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HAYDOCK CATHOLIC BIBLE COMMENTARY ON THE OLD TESTAMENT



ECCLESIASTICUS 38

 

CHAPTER XXXVIII.

 

Ver. 1.  Honour and pay.  Prov. viii. 9.  C. --- Gr. adds, "with his fees."  H. --- The health of body and soul must be regarded.  W.

 

Ver. 2.  King.  Physicians were formerly kept at the king's expense.  Pliny xxix. 1.

 

Ver. 4.  Them, as he will all superstitious remedies.  C. --- "A crowd of physicians killed C√¶sar," said Adrian, on his death-bed.  They often try experiments, and kill with impunity.  Pliny xxix. 1. --- Yet we must not condemn the prudent use of medicine.  C.

 

Ver. 5.  Wood, of various sorts.  Grot. --- Many suppose that he alludes to the miracle of Moses, (Ex. xv. 25.) who thus was supernaturally informed (C.) of the effects of a certain wood.  T.  M.  S. Aug. q. lvii. in Ex.

 

Ver. 6.  The.  Gr. "that his or its virtue  might be known by man."

 

Ver. 7.  These plants. --- And of.  Gr. "Of these the maker of ointments shall compose a mixture and his works are not yet finished, when peace (health) from him appears on the face of the earth."  H. --- Disease flee before him; so powerful are his medicines, that the very smell effects a cure.

 

Ver. 9.  Thee.  We must neither trust too much in physicians, (2 Par. xvi. 12.) nor despise them, as this would be tempting God.

 

Ver. 10.  Sin.  All diseases are in consequence of original sin, and may are inflicted for actual transgressions.  Jo. ix. 2. and 1 Cor. xi. 30.  Num. xii. 10.  C.

 

Ver. 11.  Then.  Gr. "as being no longer.  Yet give," &c.  H. --- Be converted and offer sacrifice, as if there were no hopes of life.  Still do not despair.  C.

 

Ver. 13.  Thou.  Gr. "a sweet smell (success) shall be in their hands."  H.

 

Ver. 15.  Physician.  This state is very troublesome, and a punishment of sin.  v. 10.

 

Ver. 16.  Burial.  Thus we must shew our respect for the deceased.  The Jews also prayed for them.  2 Mac. xii. 42.  C. --- "The care...and pomp of funerals are rather the consolations of survivors than of service to the dead."  S. Aug. cura 2.

 

Ver. 17.  For.  Gr. "and shed burning tears of mourning, (18) and lament for," &c.  H. --- Sorrow would be unsuitable for the saints, and useless for the damned, who being rebellious to God do not deserve our lamentations.  Yet nature dictates, and people expect we should allow something to the first emotions of sorrow, (C.) for a day or two; and we may receive the consolatory visits of our friends, during the seven days of mourning.  C. xxii. 13.  Jo. xi. 19.  S. Paulin. ad Pam. --- To avoid the evil reports of men, we must shew ourselves to be really sorry; yet we must not suffer grief to hurt our health.  W.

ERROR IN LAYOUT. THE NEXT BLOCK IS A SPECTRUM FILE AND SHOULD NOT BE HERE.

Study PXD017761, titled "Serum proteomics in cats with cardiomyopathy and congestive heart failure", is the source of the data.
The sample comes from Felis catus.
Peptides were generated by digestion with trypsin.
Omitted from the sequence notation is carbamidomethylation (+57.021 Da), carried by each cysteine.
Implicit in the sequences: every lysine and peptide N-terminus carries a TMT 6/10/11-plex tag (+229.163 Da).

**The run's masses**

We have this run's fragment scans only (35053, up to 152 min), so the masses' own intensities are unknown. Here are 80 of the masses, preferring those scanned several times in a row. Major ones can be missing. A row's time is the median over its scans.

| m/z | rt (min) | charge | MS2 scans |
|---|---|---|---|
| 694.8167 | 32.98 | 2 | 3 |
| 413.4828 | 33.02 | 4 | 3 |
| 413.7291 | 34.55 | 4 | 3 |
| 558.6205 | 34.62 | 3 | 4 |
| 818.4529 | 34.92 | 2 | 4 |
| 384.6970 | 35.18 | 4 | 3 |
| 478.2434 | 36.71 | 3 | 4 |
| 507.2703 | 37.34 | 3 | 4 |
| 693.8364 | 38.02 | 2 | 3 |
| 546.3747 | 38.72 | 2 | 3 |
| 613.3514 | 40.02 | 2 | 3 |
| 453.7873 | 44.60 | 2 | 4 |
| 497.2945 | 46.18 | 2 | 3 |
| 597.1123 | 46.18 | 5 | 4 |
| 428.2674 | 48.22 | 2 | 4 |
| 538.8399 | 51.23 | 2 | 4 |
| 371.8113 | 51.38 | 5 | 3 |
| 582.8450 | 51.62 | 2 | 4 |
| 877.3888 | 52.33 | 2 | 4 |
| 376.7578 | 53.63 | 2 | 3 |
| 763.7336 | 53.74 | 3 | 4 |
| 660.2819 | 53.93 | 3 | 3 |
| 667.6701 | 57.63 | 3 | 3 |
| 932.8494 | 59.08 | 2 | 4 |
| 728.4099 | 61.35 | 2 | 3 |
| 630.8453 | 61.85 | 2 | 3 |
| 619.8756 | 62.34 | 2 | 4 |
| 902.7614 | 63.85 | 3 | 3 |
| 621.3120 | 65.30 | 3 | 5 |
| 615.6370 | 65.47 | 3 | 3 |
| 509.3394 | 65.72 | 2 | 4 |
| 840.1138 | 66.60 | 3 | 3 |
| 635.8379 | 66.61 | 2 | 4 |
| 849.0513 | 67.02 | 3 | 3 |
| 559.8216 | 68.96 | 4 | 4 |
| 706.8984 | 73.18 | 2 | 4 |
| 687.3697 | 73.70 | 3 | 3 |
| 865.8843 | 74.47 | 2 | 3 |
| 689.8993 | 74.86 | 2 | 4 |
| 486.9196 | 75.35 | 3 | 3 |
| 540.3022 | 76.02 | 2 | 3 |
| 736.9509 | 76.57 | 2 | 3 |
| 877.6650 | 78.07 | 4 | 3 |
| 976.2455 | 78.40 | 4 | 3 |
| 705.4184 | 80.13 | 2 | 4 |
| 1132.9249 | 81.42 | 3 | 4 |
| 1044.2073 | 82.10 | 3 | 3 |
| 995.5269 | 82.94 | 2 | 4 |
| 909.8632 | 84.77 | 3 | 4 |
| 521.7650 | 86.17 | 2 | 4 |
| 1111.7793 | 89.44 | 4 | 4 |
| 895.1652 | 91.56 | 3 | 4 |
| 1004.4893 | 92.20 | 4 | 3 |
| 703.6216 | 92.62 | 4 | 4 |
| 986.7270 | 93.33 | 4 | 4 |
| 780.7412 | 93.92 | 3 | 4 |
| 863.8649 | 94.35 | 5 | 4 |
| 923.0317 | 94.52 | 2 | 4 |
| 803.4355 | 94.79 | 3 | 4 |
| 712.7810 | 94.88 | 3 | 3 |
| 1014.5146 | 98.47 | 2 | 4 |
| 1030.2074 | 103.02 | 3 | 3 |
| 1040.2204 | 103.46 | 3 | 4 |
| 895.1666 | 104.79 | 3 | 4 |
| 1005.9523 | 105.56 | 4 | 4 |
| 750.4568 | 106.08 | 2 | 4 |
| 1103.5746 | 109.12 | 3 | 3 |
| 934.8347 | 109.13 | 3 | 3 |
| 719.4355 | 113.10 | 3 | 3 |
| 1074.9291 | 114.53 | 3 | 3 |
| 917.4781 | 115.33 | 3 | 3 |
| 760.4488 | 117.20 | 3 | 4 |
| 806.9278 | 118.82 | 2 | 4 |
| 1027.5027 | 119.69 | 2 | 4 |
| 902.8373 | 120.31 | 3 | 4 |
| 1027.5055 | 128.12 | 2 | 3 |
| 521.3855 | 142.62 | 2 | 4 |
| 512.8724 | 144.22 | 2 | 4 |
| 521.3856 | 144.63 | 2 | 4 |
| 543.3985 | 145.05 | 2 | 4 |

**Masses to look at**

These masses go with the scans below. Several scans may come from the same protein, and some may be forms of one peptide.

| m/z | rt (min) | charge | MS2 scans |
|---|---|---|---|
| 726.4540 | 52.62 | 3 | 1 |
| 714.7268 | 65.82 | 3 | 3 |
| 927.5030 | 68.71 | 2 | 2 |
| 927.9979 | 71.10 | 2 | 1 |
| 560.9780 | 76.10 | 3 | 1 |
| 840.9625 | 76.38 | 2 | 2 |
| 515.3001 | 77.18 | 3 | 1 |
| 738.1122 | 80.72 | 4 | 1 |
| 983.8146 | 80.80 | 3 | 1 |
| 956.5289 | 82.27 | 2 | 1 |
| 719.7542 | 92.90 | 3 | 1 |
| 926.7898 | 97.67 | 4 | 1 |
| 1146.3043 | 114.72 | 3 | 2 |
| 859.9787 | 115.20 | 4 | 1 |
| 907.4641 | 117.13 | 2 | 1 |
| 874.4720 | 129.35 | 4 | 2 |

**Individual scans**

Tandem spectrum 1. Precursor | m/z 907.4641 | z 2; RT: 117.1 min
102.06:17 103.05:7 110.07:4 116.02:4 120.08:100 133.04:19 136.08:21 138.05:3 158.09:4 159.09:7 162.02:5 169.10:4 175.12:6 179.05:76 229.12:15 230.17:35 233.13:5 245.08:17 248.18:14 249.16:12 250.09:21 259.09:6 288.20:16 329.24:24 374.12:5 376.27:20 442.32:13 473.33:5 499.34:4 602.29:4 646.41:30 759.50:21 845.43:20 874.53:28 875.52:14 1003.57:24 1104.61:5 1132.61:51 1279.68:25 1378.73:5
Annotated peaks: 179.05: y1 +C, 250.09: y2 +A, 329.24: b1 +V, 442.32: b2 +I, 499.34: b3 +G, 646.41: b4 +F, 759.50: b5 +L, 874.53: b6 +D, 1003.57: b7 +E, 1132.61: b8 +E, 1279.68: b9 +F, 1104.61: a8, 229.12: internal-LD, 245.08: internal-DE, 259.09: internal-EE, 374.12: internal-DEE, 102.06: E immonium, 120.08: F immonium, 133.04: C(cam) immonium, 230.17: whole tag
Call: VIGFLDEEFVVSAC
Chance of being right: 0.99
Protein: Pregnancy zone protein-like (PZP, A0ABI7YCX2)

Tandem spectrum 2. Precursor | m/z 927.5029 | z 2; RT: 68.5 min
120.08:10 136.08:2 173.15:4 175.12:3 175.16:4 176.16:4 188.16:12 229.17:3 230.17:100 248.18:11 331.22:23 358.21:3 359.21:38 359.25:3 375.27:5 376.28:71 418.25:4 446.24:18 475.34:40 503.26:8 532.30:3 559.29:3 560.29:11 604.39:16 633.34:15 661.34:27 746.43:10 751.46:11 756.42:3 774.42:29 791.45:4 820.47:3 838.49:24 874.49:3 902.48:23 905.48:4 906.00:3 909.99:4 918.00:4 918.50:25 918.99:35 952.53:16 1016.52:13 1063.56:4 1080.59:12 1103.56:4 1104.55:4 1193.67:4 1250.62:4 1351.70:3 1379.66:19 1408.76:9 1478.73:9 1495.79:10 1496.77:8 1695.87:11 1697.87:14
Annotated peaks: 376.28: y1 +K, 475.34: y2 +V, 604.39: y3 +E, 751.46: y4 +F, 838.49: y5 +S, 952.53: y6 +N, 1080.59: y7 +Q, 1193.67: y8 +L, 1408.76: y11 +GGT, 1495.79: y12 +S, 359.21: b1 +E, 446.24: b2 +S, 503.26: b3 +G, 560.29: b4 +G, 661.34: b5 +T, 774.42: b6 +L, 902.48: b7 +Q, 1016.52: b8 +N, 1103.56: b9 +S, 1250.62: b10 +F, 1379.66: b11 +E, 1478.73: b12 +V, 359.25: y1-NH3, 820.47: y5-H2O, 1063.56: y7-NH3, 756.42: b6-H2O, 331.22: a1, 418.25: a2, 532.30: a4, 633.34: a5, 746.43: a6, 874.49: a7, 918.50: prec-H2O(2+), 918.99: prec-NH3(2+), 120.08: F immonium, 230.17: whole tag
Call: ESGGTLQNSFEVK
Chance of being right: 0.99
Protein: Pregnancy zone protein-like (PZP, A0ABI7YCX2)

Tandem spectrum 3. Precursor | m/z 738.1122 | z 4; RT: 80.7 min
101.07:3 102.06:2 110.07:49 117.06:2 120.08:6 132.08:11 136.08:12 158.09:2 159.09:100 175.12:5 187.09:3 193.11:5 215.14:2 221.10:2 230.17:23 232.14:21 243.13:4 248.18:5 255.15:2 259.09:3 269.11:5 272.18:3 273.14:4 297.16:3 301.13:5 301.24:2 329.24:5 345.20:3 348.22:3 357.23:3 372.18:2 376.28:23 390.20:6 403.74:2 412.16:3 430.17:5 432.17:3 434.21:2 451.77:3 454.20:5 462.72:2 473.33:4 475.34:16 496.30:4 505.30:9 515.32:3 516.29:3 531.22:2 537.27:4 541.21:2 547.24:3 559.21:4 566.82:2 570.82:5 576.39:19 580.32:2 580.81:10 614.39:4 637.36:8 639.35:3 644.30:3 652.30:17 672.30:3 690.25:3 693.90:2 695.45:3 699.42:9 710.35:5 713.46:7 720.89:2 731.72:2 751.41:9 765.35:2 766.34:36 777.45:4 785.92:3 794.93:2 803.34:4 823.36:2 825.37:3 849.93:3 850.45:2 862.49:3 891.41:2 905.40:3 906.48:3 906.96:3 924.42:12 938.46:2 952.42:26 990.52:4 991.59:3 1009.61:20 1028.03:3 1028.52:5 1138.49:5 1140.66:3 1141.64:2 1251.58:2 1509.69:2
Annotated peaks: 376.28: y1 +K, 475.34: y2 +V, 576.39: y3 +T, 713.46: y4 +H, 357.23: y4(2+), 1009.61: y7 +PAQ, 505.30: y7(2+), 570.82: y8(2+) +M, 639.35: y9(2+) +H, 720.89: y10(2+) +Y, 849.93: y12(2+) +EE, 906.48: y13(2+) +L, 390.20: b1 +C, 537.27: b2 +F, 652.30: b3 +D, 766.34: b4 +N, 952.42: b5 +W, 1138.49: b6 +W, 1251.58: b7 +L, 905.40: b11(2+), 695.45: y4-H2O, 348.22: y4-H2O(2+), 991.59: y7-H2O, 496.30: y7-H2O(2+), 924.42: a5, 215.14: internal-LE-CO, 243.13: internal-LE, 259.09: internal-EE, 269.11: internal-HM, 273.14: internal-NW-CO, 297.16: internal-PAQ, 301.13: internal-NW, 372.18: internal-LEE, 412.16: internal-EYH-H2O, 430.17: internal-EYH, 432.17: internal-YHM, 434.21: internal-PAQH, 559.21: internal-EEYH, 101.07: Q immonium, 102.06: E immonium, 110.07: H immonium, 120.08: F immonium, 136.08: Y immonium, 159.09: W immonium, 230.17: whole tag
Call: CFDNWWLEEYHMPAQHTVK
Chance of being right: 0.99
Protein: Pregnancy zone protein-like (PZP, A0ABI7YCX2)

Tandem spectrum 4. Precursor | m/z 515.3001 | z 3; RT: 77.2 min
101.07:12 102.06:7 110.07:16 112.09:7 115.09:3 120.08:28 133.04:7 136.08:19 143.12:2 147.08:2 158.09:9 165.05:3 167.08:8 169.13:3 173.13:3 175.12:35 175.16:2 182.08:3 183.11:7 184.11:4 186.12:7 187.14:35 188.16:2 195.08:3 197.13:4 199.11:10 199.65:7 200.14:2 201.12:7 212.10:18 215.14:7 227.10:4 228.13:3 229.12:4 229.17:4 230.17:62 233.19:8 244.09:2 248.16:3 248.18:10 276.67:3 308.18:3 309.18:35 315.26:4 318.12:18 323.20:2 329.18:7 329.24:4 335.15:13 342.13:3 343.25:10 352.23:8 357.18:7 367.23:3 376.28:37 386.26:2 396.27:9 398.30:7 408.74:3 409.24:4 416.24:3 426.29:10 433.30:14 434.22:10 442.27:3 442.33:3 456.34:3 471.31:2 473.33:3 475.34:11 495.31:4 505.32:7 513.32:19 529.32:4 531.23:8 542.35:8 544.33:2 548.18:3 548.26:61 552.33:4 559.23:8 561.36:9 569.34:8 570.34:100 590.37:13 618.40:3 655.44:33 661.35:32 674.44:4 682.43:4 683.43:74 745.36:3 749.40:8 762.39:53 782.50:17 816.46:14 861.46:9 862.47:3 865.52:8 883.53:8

Ver. 19.  And the, &c. is not in Greek.  Excessive sorrow brings on sickness, and renders us unfit for any thing.

 

Ver. 20.  Aside, in solitude. --- Substance; or what the poor has to live on, will seem sweet or bitter according as he is affected with joy or grief.

 

Ver. 21.  End.  This is the chief utility derived from attending funerals.

 

Ver. 23.  Thee.  A man on his death-bed, or already dead, is introduced speaking.  C.

 

Ver. 24.  Him.  Gr. "thyself."  He is at rest, we hope; (H.) be thou so too.  C.

 

Ver. 25.  A scribe; that is, a doctor of the law, or a learned man.  Ch. --- Sorrow (H.) and too much employment, are injurious to learning.  C. --- Sapienti√¶ otia negotia sunt.  S. Bern. ser. 85. Cant. --- When pastors have leisure, they would do well to write, in imitation of S. Paul, &c.  W.

 

Ver. 28.  Work: engraving on gold, or silver, or on precious stones.

 

Ver. 29.  Sitting.  Such was the ancient custom of smiths, (C.) who carried all their implements with them, and laboured with much pain.  Chardin.

 

Ver. 34.  Glazing.  The earthen vessel would otherwise spoil all but oil and water.  C.

 

Ver. 37.  Dwell.  Gr. "travel," to get a livelihood, (Grot.) or to acquire wisdom, (C. xxxiv. 9. and xxxix. 5.) and walk about like the ancient philosophers.  They shall not be chosen magistrates.  C.

 

Ver. 38.  Spoken.  They have not leisure to attend the lectures of sages; (H.) nor are they ever quoted by them.

 

Ver. 39.  World, giving children to the commonwealth, (M.) and employing themselves in useful arts.  The Jews would not allow magicians, players, &c. to reside in their country. --- Craft.  They pray that they may succeed in their employment, while some also strive to comply with their religious duties.  C. --- Applying.  Gr. refers this to the following chapter, "As for him who applies his soul and meditates on the law of the Most High, he will," &c.  H.

 

 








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